Craig Hawker Receives ACS Award for Entrepreneurial Success

August 18, 2020
Craig Hawker

Professor Craig Hawker examines a novel chemiluminescence system. Photo: Matt Perko.

Congratulations to Craig Hawker, ICB project leader and UCSB distinguished professor of Materials, Chemistry & Biochemistry, for winning the 2021 Kathryn C. Hach Award for Entrepreneurial Success from the American Chemical Society (ACS). The award is in recognition of Hawker’s “innovative leadership in creating, developing, and commercializing revolutionary polymer-based therapeutics and personal-care products through multiple successful start-up companies.”

“This is huge. I personally put a lot of effort into my students, as well as into enhancing the entrepreneurial opportunities, success and recognition at UCSB and throughout the University of California System, which is what this award is all about,” said Hawker, the Alan and Ruth Heeger chair in Interdisciplinary Science, who also serves as director of the California NanoSystems Institute (CNSI), the Dow Materials Institute and is facilities director of the Materials Research Laboratory (MRL).

The annual Hach award was established in 2012 to recognize an individual who created something where nothing existed before. In 1947, at the age of 25, Hach co-founded the Hach Chemical Company, which became instrumental in standardizing water-purification tests and pioneered many world-standard analytical instruments. Hawker said the award has special significance to him.

“I’m doubly honored and thrilled to receive this award because Kathryn Hach was such an inspiration, and even more so when you consider the current climate where diversity, equity and inclusion are more important than ever,” said Hawker, whose research activities focus on polymer chemistry, and integrate cross-disciplinary studies with the development of materials having unique physical and mechanical properties.

In addition to advancing fundamental polymer and materials science, Hawker’s groundbreaking research has also formed the basis for more than 80 U.S. patents and 10 start-up companies. A number of these companies have developed drugs to improve the quality of life for people who suffer from chronic kidney disease (CKD), e.g., Veltassa and Veverimer.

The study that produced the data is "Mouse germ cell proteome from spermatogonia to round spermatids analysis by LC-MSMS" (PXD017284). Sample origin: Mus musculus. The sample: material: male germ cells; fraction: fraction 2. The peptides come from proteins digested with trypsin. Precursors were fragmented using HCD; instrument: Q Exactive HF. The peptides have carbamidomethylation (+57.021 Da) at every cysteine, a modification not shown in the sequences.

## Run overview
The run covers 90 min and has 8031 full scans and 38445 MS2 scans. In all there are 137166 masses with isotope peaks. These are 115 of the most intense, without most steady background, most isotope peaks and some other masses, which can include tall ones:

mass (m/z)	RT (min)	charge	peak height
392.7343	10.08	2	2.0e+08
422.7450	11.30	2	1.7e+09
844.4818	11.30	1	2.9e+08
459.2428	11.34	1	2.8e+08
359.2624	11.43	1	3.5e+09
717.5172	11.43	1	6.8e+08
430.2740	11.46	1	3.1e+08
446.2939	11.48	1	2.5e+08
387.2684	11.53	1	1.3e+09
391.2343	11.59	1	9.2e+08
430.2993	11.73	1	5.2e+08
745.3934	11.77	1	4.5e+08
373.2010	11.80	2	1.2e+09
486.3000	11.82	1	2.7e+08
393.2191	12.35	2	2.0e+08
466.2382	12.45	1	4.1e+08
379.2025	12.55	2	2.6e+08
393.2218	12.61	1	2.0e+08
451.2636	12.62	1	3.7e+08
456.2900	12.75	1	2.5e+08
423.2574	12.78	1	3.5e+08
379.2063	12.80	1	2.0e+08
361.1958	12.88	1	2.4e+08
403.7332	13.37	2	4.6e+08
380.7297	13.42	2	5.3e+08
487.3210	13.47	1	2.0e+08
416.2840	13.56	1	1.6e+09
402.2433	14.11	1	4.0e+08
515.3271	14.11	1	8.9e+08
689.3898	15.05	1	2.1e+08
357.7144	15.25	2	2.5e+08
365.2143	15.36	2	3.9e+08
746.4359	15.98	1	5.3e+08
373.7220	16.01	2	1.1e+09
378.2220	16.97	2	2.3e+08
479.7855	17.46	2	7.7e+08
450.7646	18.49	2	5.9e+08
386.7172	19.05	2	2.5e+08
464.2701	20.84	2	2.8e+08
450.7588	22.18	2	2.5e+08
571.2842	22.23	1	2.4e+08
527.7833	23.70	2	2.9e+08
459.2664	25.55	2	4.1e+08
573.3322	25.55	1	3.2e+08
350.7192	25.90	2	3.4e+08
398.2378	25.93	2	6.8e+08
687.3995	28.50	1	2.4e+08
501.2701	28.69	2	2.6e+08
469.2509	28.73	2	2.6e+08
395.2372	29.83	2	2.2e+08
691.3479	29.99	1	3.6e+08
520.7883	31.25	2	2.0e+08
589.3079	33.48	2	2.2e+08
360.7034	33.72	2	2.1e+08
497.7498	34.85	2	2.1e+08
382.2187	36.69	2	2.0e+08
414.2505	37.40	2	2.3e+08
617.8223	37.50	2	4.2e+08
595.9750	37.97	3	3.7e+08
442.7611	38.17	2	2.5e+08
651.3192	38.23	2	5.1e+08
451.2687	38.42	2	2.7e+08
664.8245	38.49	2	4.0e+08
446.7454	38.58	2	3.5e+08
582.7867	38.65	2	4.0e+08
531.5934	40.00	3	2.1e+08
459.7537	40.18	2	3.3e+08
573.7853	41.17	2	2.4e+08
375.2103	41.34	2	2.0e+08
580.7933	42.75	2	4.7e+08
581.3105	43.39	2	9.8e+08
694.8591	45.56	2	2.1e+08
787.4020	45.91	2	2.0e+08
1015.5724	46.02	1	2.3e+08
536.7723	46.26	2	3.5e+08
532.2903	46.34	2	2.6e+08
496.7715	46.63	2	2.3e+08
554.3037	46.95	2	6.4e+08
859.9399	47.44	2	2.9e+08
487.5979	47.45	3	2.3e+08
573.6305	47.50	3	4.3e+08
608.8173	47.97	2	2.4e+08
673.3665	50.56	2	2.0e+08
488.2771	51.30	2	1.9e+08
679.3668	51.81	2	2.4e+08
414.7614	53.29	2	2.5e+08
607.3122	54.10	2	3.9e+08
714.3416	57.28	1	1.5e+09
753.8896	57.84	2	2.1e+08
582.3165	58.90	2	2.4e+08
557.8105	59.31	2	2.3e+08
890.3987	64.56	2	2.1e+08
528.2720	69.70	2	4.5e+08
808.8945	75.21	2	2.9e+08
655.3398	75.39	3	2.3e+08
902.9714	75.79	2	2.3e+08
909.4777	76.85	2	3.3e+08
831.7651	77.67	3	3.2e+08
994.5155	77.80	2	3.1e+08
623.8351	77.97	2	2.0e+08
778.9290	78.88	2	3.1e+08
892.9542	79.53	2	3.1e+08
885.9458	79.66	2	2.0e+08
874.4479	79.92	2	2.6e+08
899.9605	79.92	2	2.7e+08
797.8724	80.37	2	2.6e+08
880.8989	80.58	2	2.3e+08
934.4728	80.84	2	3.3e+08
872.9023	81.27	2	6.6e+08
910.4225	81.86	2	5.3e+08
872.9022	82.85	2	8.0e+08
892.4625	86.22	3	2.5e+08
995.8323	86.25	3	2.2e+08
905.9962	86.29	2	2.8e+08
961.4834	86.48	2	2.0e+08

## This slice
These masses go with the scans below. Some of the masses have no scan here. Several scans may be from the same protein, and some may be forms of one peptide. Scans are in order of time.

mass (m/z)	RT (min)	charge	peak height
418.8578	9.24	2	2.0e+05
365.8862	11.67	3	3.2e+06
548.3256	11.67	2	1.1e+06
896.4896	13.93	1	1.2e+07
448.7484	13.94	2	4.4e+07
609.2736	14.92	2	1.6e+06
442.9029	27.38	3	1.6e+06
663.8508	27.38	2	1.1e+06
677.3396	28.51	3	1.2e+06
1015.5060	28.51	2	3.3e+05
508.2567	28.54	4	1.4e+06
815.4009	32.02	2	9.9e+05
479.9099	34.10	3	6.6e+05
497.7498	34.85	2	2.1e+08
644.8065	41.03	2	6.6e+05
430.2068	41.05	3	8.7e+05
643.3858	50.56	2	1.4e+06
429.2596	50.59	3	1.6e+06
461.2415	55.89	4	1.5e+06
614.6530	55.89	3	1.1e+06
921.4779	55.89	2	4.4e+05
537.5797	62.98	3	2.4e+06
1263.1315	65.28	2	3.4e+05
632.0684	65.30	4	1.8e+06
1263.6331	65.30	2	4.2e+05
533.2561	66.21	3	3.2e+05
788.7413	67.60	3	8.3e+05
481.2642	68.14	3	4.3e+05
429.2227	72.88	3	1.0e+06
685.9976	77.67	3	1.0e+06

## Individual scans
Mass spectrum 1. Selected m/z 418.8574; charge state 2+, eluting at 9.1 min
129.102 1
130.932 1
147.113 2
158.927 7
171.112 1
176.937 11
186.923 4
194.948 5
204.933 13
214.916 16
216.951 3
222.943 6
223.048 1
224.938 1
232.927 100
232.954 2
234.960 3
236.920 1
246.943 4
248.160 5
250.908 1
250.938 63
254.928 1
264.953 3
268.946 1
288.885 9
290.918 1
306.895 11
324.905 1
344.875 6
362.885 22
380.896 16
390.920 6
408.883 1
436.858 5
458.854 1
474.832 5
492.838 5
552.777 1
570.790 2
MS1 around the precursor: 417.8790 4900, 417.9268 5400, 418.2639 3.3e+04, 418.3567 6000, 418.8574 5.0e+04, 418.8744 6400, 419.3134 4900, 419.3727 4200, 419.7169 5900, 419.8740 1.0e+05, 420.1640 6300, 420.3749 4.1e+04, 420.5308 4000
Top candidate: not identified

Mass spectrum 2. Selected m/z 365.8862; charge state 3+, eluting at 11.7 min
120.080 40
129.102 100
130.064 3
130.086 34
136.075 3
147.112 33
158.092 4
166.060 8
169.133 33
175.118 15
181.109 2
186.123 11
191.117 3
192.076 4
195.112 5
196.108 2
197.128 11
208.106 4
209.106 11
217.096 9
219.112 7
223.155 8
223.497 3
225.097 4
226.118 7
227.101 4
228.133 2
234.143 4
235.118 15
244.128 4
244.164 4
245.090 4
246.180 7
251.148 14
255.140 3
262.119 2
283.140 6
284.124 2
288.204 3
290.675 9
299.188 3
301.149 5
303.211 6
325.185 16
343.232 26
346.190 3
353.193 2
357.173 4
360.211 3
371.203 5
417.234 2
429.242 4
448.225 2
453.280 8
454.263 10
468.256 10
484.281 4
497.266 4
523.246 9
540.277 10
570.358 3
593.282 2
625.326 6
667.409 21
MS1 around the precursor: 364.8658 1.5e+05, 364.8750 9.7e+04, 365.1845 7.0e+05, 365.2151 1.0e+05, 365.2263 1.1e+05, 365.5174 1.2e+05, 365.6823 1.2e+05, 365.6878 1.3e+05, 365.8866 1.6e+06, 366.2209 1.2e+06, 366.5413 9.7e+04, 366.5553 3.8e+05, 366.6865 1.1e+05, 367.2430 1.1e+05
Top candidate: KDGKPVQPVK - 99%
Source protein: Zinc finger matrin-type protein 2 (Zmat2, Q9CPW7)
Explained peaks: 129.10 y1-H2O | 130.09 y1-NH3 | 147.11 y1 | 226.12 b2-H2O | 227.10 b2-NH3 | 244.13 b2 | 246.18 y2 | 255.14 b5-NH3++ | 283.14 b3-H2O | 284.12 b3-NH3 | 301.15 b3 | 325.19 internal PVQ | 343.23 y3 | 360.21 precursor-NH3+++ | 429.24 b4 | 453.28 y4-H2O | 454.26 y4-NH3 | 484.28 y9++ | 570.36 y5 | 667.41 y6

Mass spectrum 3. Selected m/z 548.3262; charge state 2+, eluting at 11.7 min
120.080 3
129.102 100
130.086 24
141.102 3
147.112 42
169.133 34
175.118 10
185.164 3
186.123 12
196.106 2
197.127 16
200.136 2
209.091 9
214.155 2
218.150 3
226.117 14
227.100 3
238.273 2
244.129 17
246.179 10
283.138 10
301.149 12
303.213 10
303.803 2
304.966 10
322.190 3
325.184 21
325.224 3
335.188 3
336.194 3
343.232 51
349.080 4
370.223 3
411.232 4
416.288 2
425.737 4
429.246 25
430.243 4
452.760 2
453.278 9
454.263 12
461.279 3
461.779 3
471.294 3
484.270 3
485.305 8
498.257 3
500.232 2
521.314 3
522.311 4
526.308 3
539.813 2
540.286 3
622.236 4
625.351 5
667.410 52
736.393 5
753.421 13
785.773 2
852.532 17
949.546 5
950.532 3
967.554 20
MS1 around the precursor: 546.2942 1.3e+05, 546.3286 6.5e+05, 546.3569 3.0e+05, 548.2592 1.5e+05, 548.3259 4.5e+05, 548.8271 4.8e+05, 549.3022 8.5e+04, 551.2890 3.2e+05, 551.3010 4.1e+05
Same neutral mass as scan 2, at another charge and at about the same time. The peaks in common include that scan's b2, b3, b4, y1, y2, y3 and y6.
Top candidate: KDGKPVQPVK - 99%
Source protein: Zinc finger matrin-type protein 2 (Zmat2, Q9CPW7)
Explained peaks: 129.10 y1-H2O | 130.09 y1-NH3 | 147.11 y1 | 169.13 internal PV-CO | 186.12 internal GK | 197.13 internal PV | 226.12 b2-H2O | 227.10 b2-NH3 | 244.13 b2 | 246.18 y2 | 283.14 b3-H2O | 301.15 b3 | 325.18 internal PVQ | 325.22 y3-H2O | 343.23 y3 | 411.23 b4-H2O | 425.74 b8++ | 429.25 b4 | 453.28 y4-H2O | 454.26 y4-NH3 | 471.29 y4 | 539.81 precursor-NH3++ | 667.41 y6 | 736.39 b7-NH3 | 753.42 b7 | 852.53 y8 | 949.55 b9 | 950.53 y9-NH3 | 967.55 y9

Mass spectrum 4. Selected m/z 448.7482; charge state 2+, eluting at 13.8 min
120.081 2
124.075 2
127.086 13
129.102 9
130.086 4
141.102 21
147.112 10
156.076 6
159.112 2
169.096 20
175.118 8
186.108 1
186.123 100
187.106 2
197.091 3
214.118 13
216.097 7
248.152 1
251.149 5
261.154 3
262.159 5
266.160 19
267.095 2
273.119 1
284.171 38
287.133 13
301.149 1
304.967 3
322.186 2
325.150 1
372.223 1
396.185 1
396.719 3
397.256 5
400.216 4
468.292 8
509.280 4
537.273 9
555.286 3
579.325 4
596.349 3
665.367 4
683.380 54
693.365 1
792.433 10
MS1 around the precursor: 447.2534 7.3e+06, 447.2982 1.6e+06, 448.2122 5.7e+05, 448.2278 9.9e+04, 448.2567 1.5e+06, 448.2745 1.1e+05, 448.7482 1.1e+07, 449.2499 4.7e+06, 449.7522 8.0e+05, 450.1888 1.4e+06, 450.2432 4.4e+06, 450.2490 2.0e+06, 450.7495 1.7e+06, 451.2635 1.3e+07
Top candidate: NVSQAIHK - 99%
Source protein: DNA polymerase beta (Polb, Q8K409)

Hawker said that teamwork and reaching across boundaries have been constant themes in his career. The best example of this is the success of Olaplex, a company started with local beauty industry veterans and inspired by research conducted by Hawker and his former student, Eric Pressly. Working in Pressly’s garage, Hawker and Pressly developed the patented Olaplex hair repair technology to prevent bleaching and coloring agents from disrupting disulfide bonds in hair. “We brought an outsider’s viewpoint to a relatively mature field and looked at haircare on a molecular level,” said Hawker.

Hawker’s entrepreneurial success also made an impact on the health and safety of local healthcare providers during the COVID-19 pandemic. He used the connections that he made while at Olaplex to help solve the shortage of personal protective equipment and hand sanitizer in the Santa Barbara area. “To date, we have manufactured and distributed nearly 13,000 face shields to county healthcare facilities, at UCSB, and in the local community,” said Hawker.

Professor Hawker will accept the award during a ceremony in March 2021, held in conjunction with the ACS 2021 Spring National Meeting in San Antonio, Texas. Hawker will receive a $20,000 prize and be featured in the official ACS publication, Chemical & Engineering News.